Thursday, 01 June 2017 09:00

American Artistry: Kay WalkingStick's art at the KIA

Written by  Jane Simons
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Kay WalkingStick, Venere Alpina, 1997, oil on canvas (left), steel mesh over acrylic and wax, plastic stones (right). Kay WalkingStick, Venere Alpina, 1997, oil on canvas (left), steel mesh over acrylic and wax, plastic stones (right). Photo: Lee Stalsworth, Fine Art through Photography, LLC. Courtesy American Federation of Arts.

Kay WalkingStick honors her Native American roots each time she strokes paint across a canvas.

A major exhibit of WalkingStick’s work will be held at the Kalamazoo Institute of Art beginning on June 14 with a Community Welcome that is free and open to the public.

Belinda Tate, executive director of the KIA, said even though WalkingStick is of Cherokee heritage, she also borrows stories, patterns and traditions from other Native American cultures to create her “incredibly rich” art.

“It’s a unique opportunity to see important contributions made to the realm of contemporary art by artists of Native American heritage,” Tate said. “This show is somewhat revisionist in that way because she has had a very long and fruitful career and is a well-known artist.She has worked in many different aesthetic styles. She’s done some beautiful abstractions. Many were inspired by historic encounters and others are more overtly related to Native American cultures.”

WalkingStick has become best known for the abstract/landscape diptychs, two-paneled works of art, she began making in 1985. She typically makes an abstract work on one panel and a representational or realistic image on the other, such as landscapes of the Rocky Mountains, the Alps and ancient southwestern sites.

Tate said the KIA always seeks out exhibitions that offer a high level of community engagement and a substantial amount of educational value.

“We use these exhibitions to educate the public about aesthetic movements, arts or culture they may not be familiar with,” Tate said.

WalkingStick said her diptychs are an especially powerful metaphor to express the beauty and power of uniting the disparate, and this makes it particularly attractive to people like her who are biracial. WalkingStick’s mother was of Scottish-Irish origin and her father was a member of the Cherokee nation.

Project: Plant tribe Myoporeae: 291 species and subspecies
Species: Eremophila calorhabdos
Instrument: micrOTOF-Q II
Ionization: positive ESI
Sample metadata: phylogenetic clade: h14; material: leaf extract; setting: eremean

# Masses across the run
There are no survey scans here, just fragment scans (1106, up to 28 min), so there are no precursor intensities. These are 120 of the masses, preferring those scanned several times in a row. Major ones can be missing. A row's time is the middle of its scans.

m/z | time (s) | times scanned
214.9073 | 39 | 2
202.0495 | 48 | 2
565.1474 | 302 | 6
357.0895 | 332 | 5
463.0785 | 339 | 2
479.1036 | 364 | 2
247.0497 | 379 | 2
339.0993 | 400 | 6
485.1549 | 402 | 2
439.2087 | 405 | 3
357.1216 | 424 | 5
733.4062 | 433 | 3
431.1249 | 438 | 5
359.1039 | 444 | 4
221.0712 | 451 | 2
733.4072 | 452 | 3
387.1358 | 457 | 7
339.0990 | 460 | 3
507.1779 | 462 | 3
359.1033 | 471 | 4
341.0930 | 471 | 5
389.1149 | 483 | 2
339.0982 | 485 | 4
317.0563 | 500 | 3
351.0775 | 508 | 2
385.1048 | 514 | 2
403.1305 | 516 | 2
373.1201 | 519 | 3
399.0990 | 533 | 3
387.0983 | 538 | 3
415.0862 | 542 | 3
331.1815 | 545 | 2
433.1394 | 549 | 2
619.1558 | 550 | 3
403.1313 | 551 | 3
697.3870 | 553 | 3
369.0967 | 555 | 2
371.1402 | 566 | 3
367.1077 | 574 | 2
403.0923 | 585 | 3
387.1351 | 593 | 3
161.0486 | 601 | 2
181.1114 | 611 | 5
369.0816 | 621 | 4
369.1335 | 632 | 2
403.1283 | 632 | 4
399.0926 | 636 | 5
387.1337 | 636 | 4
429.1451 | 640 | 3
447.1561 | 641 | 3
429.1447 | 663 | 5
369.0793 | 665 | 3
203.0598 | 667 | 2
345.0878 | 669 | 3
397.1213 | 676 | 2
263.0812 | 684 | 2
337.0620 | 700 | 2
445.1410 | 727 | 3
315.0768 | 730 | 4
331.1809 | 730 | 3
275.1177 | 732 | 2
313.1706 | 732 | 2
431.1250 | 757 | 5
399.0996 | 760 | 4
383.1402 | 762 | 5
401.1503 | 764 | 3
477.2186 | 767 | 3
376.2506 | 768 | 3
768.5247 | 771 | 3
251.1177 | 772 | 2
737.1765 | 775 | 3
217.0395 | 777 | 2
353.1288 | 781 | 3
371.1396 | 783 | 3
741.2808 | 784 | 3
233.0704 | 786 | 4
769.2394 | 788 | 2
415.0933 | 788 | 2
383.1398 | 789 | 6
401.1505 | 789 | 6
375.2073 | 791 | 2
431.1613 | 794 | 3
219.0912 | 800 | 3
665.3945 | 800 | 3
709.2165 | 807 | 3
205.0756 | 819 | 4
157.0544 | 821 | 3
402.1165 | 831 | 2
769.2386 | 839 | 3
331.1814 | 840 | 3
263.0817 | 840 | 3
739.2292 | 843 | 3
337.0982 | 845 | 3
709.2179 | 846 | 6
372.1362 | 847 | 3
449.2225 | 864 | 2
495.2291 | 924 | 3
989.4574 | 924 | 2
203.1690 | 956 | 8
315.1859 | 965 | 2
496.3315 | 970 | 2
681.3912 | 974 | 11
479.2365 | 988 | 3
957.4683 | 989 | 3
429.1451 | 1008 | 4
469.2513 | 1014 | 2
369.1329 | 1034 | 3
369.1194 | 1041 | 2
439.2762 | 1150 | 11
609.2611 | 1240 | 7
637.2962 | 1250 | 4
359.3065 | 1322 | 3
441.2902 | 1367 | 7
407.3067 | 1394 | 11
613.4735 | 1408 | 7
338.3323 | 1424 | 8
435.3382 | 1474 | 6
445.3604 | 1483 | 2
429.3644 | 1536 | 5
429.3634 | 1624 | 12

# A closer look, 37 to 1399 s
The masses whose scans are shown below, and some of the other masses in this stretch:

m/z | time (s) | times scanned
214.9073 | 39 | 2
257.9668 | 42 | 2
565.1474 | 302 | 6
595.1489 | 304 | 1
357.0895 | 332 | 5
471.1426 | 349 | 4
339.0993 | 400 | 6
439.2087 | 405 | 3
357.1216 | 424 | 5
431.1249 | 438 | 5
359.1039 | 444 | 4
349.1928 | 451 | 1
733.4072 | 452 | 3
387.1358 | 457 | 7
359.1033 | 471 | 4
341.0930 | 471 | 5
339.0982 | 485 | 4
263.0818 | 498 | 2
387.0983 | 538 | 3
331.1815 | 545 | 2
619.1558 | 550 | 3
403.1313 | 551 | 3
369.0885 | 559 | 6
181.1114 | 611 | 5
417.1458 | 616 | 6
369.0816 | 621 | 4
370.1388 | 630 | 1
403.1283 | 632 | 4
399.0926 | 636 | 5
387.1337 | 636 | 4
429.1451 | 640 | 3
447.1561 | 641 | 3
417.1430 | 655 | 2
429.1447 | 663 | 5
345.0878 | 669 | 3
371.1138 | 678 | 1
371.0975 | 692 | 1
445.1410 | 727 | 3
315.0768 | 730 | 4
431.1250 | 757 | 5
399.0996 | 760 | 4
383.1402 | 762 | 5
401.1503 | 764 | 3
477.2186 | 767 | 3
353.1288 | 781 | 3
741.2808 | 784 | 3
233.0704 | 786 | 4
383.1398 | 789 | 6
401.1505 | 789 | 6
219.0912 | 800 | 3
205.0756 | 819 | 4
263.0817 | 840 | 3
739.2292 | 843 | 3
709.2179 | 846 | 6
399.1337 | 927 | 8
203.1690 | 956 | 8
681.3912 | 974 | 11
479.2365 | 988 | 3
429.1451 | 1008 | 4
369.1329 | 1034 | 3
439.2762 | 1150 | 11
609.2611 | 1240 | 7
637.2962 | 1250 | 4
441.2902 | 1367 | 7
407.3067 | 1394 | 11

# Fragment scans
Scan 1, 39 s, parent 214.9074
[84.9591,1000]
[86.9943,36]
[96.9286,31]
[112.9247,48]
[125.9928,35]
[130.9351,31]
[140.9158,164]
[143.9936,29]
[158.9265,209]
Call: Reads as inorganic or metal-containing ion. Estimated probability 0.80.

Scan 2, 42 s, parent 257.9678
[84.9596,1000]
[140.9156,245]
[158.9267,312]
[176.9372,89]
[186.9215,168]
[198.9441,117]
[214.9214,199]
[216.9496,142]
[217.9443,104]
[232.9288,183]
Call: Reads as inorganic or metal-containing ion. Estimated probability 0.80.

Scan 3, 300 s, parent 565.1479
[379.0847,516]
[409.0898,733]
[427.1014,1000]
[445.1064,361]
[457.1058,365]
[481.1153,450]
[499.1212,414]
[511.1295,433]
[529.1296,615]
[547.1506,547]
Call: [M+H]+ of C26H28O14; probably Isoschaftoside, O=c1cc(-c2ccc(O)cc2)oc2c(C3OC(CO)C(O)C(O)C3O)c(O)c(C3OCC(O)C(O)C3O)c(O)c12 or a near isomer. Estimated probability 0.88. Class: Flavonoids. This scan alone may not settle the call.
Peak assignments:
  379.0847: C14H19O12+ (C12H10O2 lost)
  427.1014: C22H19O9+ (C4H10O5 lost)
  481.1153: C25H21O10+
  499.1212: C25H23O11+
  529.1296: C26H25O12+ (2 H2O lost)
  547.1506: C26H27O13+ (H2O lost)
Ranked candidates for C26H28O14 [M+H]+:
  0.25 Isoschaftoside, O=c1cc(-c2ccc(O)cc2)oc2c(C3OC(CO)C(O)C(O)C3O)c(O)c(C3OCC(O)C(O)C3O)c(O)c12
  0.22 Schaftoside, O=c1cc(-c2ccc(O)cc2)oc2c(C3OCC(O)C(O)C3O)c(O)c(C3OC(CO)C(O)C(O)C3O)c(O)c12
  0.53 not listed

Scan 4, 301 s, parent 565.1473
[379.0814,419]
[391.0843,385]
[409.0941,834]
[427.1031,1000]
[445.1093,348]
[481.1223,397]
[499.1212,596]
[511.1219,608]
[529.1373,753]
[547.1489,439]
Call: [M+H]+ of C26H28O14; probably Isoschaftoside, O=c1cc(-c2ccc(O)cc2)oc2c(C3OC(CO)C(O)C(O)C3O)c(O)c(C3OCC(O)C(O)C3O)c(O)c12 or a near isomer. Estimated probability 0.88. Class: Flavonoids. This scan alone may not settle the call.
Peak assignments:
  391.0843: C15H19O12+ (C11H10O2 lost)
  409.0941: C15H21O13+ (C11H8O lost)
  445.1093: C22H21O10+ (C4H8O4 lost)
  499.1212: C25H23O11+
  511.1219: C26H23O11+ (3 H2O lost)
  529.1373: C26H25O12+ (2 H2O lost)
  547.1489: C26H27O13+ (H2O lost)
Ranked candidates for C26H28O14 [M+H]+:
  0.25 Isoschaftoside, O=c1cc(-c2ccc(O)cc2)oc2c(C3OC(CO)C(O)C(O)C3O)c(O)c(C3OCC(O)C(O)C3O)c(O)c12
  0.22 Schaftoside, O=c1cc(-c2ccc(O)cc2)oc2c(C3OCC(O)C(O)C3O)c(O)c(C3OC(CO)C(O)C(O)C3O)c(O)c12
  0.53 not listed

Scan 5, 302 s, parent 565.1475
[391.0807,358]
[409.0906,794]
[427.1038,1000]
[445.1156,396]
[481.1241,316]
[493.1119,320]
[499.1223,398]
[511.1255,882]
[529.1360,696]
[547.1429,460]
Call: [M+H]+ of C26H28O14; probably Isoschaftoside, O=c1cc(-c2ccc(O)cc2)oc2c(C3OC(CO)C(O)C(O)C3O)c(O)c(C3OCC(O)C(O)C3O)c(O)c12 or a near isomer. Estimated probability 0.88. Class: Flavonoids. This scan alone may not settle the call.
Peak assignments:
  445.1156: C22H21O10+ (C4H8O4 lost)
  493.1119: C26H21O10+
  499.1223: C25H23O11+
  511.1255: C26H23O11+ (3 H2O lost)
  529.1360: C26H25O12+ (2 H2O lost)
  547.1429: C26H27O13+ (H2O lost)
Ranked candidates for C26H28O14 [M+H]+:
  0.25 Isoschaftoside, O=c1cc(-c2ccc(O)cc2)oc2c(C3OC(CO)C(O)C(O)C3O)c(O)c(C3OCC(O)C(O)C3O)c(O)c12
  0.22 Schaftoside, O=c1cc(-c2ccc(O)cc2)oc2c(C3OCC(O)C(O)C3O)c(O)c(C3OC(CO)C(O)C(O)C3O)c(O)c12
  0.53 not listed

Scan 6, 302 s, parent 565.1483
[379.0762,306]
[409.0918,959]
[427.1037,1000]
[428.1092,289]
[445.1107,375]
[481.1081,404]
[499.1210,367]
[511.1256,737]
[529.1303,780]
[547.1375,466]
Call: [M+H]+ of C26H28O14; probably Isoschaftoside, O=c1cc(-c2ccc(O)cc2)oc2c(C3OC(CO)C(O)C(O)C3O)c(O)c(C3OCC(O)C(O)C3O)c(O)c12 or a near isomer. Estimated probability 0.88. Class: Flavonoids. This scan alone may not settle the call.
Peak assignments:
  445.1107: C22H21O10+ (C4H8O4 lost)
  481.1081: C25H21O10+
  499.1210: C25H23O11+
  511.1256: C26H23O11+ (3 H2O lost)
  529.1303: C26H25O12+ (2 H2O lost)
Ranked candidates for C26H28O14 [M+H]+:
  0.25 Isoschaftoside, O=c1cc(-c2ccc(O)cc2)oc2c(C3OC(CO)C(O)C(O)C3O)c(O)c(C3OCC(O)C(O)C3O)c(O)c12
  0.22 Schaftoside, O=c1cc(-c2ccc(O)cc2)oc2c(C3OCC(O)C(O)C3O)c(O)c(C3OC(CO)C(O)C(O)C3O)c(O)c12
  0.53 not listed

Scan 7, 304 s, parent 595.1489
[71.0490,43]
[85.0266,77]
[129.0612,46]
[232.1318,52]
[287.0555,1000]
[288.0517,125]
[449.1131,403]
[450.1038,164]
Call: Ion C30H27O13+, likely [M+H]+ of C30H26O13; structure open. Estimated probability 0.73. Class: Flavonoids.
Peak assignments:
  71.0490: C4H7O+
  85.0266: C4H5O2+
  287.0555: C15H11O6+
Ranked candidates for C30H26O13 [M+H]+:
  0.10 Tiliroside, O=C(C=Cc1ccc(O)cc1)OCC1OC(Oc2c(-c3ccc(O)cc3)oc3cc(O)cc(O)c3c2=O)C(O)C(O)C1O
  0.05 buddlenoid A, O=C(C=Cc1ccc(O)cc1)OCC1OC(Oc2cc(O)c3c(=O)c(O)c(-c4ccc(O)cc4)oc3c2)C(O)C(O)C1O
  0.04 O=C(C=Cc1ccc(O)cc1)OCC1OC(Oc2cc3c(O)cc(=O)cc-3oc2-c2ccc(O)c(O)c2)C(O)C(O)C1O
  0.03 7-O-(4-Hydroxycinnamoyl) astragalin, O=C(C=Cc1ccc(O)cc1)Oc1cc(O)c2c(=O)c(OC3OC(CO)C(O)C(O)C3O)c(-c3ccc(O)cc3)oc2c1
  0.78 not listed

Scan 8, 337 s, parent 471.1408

“I do not see my paintings as landscapes, per se, but rather as paintings that describe two kinds of perceptions of the earth,” WalkingStick said in a press release. “One view is visual and fleeting and the other is abstract and everlasting. These paintings are my attempt to express the mythically inexpressible and to unify the present with eternity.”

Although the KIA has several pieces in its collection by Native American artists and has shown the work of these artists in the past, Tate said it has never been of the magnitude of the WalkingStick exhibit. She said it’s rare for the KIA to do a show that takes up all four of its upper galleries and rarer still to be able to do it for a woman and Native American artist.

WalkingStick’s work warrants a large investment of the time to mount the exhibit and the space to showcase her talent, Tate said.

The exhibit will feature 65 of WalkingStick’s most notable paintings, drawings, small sculptures, notebooks, and the diptychs for which she is best known. The exhibition traces her career over more than four decades and culminates with her recent paintings of monumental landscapes and Native places.

“Outside of her Native American heritage, she’s just a very important landscape painter. She brings a certain talent, beauty and grace to her work,” Tate said. “Here’s a woman who’s a gift to our nation and has so much to offer to the art world. Her Native American heritage is an additional bonus that we get.”

Tate said visitors to the exhibit should come with an open mind and be prepared to learn something new. She said they will transported on a journey through more than four decades of WalkingStick’s work, showing her changing artistic styles.

“Our mission is to really use the show as a way to bring our community members together and engage them in meaningful conversation about art and culture and the Native American heritage that exists in our community, and to facilitate meaningful conversation that extends beyond art,” Tate said.

Kay WalkingStick
Kalamazoo Institute
of Arts
314 S. Park St., Kalamazoo
June 17-Sept. 10
kiarts.org, (269) 349-7775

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